InTouch Health‘s Remote Presence Virtual + Independent Telemedicine Assistant, or RP-VITA, announced in July 2012, received FDA 510(K) clearance in November, the company announced this week.
The RP-VITA was developed in partnership with iRobot, the company that created the Roomba vacuum cleaner, as well as some telepresence robots for the military. The device is a 5-foot rolling robot with a camera and a tablet screen, allowing doctors to virtually consult with patients in situations when they can’t be in the hospital – for instance, allowing specialists to consult in rural hospitals on short notice.
Tim Wright, VP of Strategic Marketing for InTouch, says having a freely moving proxy is hugely important for remotely practicing physicians.
“Mobility is unappreciated, but it’s a core part of how we work, and particularly for physicians in hospitals,” he said. “They’re at the nurse’s station, they’re with the patient, they’re calling the pharmacist. For a doctor to really take command of a situation, it’s imperative that they be able to move around.”
The RP VITA allows an offsite doctor to consult with patients and colleagues and to perform visual assessments of patients. The robot also has an electronic stethoscope built in, and can be hooked into other remote monitoring devices to transmit that information to the doctor.
“The Remote Presence System RP-VITA can be used in communications for active patient monitoring in high acuity clinical environments where immediate clinical action may be required, i.e. pre-, peri-operative, and post-surgical, cardiovascular, neurological, pre-natal, psychological, and critical care assessments and examinations,” the clearance document reads. “Clinical judgement and experience are required to review and interpret the information transmitted.”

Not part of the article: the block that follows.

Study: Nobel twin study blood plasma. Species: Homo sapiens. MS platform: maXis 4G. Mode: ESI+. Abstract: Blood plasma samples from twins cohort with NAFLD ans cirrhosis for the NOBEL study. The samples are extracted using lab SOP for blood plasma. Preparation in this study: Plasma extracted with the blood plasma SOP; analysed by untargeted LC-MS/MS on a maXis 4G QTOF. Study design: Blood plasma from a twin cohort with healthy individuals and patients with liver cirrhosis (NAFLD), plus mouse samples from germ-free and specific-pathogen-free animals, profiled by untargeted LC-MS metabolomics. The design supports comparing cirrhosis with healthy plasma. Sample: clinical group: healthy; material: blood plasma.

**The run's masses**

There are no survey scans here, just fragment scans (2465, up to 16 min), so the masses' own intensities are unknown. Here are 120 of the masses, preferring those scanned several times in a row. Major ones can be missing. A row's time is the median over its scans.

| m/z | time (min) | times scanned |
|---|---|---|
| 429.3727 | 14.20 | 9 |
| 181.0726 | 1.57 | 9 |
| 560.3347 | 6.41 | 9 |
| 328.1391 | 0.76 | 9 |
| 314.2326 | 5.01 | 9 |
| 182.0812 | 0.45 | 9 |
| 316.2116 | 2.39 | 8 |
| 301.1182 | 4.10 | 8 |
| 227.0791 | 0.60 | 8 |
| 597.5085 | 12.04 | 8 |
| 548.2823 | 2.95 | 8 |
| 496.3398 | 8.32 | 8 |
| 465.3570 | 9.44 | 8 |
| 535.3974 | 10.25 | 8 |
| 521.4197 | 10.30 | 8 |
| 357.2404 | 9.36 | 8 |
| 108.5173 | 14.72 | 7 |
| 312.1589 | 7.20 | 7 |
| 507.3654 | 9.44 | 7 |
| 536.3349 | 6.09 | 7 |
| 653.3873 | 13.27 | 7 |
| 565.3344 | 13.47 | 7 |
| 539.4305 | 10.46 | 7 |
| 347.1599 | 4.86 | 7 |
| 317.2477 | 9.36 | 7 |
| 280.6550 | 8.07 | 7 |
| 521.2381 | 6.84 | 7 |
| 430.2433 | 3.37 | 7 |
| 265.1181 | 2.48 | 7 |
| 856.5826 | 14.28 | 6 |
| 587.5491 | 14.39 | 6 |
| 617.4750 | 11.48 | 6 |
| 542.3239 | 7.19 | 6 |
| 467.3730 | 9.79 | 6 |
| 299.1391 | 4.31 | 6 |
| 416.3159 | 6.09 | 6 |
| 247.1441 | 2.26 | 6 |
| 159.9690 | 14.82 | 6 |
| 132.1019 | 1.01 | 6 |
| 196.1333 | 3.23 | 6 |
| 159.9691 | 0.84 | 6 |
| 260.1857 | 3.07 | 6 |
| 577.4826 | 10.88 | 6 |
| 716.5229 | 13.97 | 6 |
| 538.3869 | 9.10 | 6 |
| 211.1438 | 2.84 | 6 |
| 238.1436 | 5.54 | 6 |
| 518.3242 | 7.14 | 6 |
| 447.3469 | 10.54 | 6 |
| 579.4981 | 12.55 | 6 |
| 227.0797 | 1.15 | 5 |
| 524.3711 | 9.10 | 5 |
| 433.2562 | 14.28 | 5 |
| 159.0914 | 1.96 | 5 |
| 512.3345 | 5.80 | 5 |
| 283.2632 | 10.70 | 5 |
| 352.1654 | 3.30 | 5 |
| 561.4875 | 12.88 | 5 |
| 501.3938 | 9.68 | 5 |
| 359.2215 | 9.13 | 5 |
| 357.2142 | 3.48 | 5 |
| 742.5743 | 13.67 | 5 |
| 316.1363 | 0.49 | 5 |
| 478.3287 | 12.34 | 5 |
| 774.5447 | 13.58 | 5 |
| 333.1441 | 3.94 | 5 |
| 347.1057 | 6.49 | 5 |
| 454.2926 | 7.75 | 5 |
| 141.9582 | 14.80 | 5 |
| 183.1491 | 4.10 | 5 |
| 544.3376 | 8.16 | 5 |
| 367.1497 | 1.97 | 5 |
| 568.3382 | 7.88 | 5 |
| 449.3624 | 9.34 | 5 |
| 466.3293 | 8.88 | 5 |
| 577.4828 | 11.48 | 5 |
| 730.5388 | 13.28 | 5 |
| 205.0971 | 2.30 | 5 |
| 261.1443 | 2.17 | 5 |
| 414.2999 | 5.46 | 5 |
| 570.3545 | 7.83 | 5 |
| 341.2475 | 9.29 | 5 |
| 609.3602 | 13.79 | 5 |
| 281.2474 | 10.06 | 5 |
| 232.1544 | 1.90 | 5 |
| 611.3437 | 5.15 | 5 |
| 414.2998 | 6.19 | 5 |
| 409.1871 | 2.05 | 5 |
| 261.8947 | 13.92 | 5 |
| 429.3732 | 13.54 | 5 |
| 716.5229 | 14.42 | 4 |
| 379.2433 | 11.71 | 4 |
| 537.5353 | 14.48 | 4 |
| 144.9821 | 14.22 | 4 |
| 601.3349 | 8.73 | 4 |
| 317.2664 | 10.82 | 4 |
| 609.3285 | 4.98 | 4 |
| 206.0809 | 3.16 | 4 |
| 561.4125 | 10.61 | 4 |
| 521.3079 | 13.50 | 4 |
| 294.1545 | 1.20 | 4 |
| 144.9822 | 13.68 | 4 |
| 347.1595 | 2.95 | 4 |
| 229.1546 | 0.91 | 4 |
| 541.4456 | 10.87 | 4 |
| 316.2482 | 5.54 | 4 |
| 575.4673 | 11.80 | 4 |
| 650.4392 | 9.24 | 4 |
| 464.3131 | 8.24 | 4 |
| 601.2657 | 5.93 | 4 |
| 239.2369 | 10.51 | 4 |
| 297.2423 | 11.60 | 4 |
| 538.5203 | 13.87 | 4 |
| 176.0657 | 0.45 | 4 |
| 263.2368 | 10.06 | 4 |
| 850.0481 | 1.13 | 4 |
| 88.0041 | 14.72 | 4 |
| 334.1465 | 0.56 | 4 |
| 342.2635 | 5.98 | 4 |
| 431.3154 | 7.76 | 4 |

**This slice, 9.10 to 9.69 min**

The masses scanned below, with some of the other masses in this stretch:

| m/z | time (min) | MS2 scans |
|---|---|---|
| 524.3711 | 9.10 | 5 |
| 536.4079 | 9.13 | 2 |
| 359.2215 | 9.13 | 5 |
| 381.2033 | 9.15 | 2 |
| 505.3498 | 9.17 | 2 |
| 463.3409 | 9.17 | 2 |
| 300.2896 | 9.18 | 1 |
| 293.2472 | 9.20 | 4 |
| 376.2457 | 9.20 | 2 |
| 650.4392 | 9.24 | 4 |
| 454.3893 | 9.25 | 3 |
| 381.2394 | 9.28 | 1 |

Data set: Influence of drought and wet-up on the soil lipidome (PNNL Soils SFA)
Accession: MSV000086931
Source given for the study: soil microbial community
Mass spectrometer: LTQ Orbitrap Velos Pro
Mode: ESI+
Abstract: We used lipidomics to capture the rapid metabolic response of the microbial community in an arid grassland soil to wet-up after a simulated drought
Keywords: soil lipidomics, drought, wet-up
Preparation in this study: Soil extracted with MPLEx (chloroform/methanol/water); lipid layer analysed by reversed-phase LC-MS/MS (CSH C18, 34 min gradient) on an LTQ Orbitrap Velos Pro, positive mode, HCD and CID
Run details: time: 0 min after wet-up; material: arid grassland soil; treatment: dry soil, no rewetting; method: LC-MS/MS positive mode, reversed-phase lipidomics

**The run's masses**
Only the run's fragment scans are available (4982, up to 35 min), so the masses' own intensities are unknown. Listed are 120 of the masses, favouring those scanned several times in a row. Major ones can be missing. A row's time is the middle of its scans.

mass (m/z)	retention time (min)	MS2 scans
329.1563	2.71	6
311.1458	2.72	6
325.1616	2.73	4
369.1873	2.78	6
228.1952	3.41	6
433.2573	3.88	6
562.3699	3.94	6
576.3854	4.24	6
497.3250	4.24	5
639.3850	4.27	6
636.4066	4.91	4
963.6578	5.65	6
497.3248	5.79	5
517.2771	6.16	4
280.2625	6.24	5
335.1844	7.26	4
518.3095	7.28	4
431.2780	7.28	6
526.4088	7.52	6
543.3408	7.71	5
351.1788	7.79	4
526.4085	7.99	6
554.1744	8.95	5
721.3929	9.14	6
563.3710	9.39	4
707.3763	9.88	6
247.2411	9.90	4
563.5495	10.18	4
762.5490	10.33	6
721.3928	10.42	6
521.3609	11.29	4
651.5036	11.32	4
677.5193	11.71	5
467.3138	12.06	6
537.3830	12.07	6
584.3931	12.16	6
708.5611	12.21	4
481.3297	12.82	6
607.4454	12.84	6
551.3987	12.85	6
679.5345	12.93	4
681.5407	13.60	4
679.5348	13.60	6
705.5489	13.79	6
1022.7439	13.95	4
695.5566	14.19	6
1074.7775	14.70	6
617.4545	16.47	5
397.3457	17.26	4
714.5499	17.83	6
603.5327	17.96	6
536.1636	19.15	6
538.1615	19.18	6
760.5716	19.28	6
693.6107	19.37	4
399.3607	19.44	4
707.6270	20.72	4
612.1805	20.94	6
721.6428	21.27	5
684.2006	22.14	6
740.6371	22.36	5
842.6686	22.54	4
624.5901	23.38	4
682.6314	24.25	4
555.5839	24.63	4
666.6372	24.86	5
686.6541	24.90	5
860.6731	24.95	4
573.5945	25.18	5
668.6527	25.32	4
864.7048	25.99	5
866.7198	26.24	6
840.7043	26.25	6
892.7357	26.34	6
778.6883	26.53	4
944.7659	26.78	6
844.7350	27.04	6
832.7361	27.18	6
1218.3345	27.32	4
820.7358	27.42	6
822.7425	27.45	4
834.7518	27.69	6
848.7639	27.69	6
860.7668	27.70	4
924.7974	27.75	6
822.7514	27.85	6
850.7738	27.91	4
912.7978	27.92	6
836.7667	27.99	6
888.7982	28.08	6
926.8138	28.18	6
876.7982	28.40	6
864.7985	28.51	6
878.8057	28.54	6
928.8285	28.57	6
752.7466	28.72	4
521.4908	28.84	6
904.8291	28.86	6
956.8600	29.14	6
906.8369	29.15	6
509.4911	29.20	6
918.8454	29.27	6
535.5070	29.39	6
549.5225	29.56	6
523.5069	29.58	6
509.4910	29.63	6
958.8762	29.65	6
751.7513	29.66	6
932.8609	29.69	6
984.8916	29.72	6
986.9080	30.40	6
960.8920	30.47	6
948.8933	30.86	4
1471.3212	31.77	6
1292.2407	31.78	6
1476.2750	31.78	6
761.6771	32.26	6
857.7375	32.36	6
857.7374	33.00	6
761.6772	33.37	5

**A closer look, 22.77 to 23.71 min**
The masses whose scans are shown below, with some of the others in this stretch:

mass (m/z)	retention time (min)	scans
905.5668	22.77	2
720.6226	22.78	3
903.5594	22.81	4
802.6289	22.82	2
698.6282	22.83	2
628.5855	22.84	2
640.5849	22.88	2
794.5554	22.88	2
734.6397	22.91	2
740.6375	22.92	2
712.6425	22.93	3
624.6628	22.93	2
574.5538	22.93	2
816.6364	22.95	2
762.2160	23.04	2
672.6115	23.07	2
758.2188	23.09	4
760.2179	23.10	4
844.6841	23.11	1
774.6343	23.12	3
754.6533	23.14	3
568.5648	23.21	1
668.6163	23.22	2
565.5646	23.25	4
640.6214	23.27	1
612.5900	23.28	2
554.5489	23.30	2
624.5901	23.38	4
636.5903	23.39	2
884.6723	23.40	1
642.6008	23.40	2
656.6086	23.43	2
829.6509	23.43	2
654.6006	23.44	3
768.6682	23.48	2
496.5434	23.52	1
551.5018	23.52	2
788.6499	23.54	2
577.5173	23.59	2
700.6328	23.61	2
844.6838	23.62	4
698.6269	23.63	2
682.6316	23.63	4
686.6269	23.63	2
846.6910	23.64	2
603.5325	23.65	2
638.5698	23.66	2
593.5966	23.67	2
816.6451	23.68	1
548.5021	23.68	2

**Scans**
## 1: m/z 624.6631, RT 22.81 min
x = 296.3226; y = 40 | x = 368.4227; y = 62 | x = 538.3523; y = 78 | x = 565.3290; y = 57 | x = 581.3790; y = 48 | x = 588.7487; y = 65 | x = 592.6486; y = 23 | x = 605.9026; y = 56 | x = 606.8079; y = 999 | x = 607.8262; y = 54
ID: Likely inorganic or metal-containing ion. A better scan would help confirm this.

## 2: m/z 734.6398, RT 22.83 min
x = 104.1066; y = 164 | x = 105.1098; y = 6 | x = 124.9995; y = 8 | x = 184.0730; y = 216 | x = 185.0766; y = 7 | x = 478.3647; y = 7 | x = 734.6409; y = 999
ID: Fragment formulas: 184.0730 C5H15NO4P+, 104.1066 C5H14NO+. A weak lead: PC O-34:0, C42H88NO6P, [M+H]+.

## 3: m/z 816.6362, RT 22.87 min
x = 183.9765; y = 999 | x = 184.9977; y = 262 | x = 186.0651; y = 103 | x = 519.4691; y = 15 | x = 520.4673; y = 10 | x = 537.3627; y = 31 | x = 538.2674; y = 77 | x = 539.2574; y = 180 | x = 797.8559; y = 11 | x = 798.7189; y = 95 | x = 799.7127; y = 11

The doctor controls the RP-VITA from a tablet or laptop interface, but the 510(K) filing also specifically clears the robot’s auto-drive system, by which it can autonomously navigate the hospital. The physician just has to input the destination, and the robot will use object avoidance and hospital mapping to get to the patient.
Previous InTouch models had to be remotely driven by a joystick, which greatly limited the number of physicians who could take advantage of the technology and required doctors to have a special control panel set up, Wright said. Also, with the machine driving itself, the doctor can use the transit time to focus more on patient care.
The FDA clearance is for emergency situations, but Wright says that FDA clearance isn’t necessary for more casual use cases. Oftentimes, when a hospital most needs to bring in a specialist remotely is in a time-sensitive situation.
“Our number one application is the delivery of remote stroke specialists. One of the most underserved specialties is stroke neurology,” Wright said. “When a stroke patient shows up in the ER, you only have a few minutes or maybe an hour to make crucial decisions about treatment.” These decisions can determine whether or not a patient will live the rest of their life in an assisted living facility.
In the future, InTouch hopes to integrate the robots into hospital EHRs and communication systems, allowing them to automatically alert care teams in certain situations. They also hope to increase the range of what the robots can do, from mere diagnosis and consultation to hands-on treatment. But even though there may be a shift toward automation, Wright said, there’s certainly no thought toward replacing doctors.
The units are leased to hospitals for $4,000 to $6,000 a month, Wright said, and their first installations will happen over the next few months. He said the roll out will be slower than it was for previous models, because the robots need a little more time to learn their way around their new homes.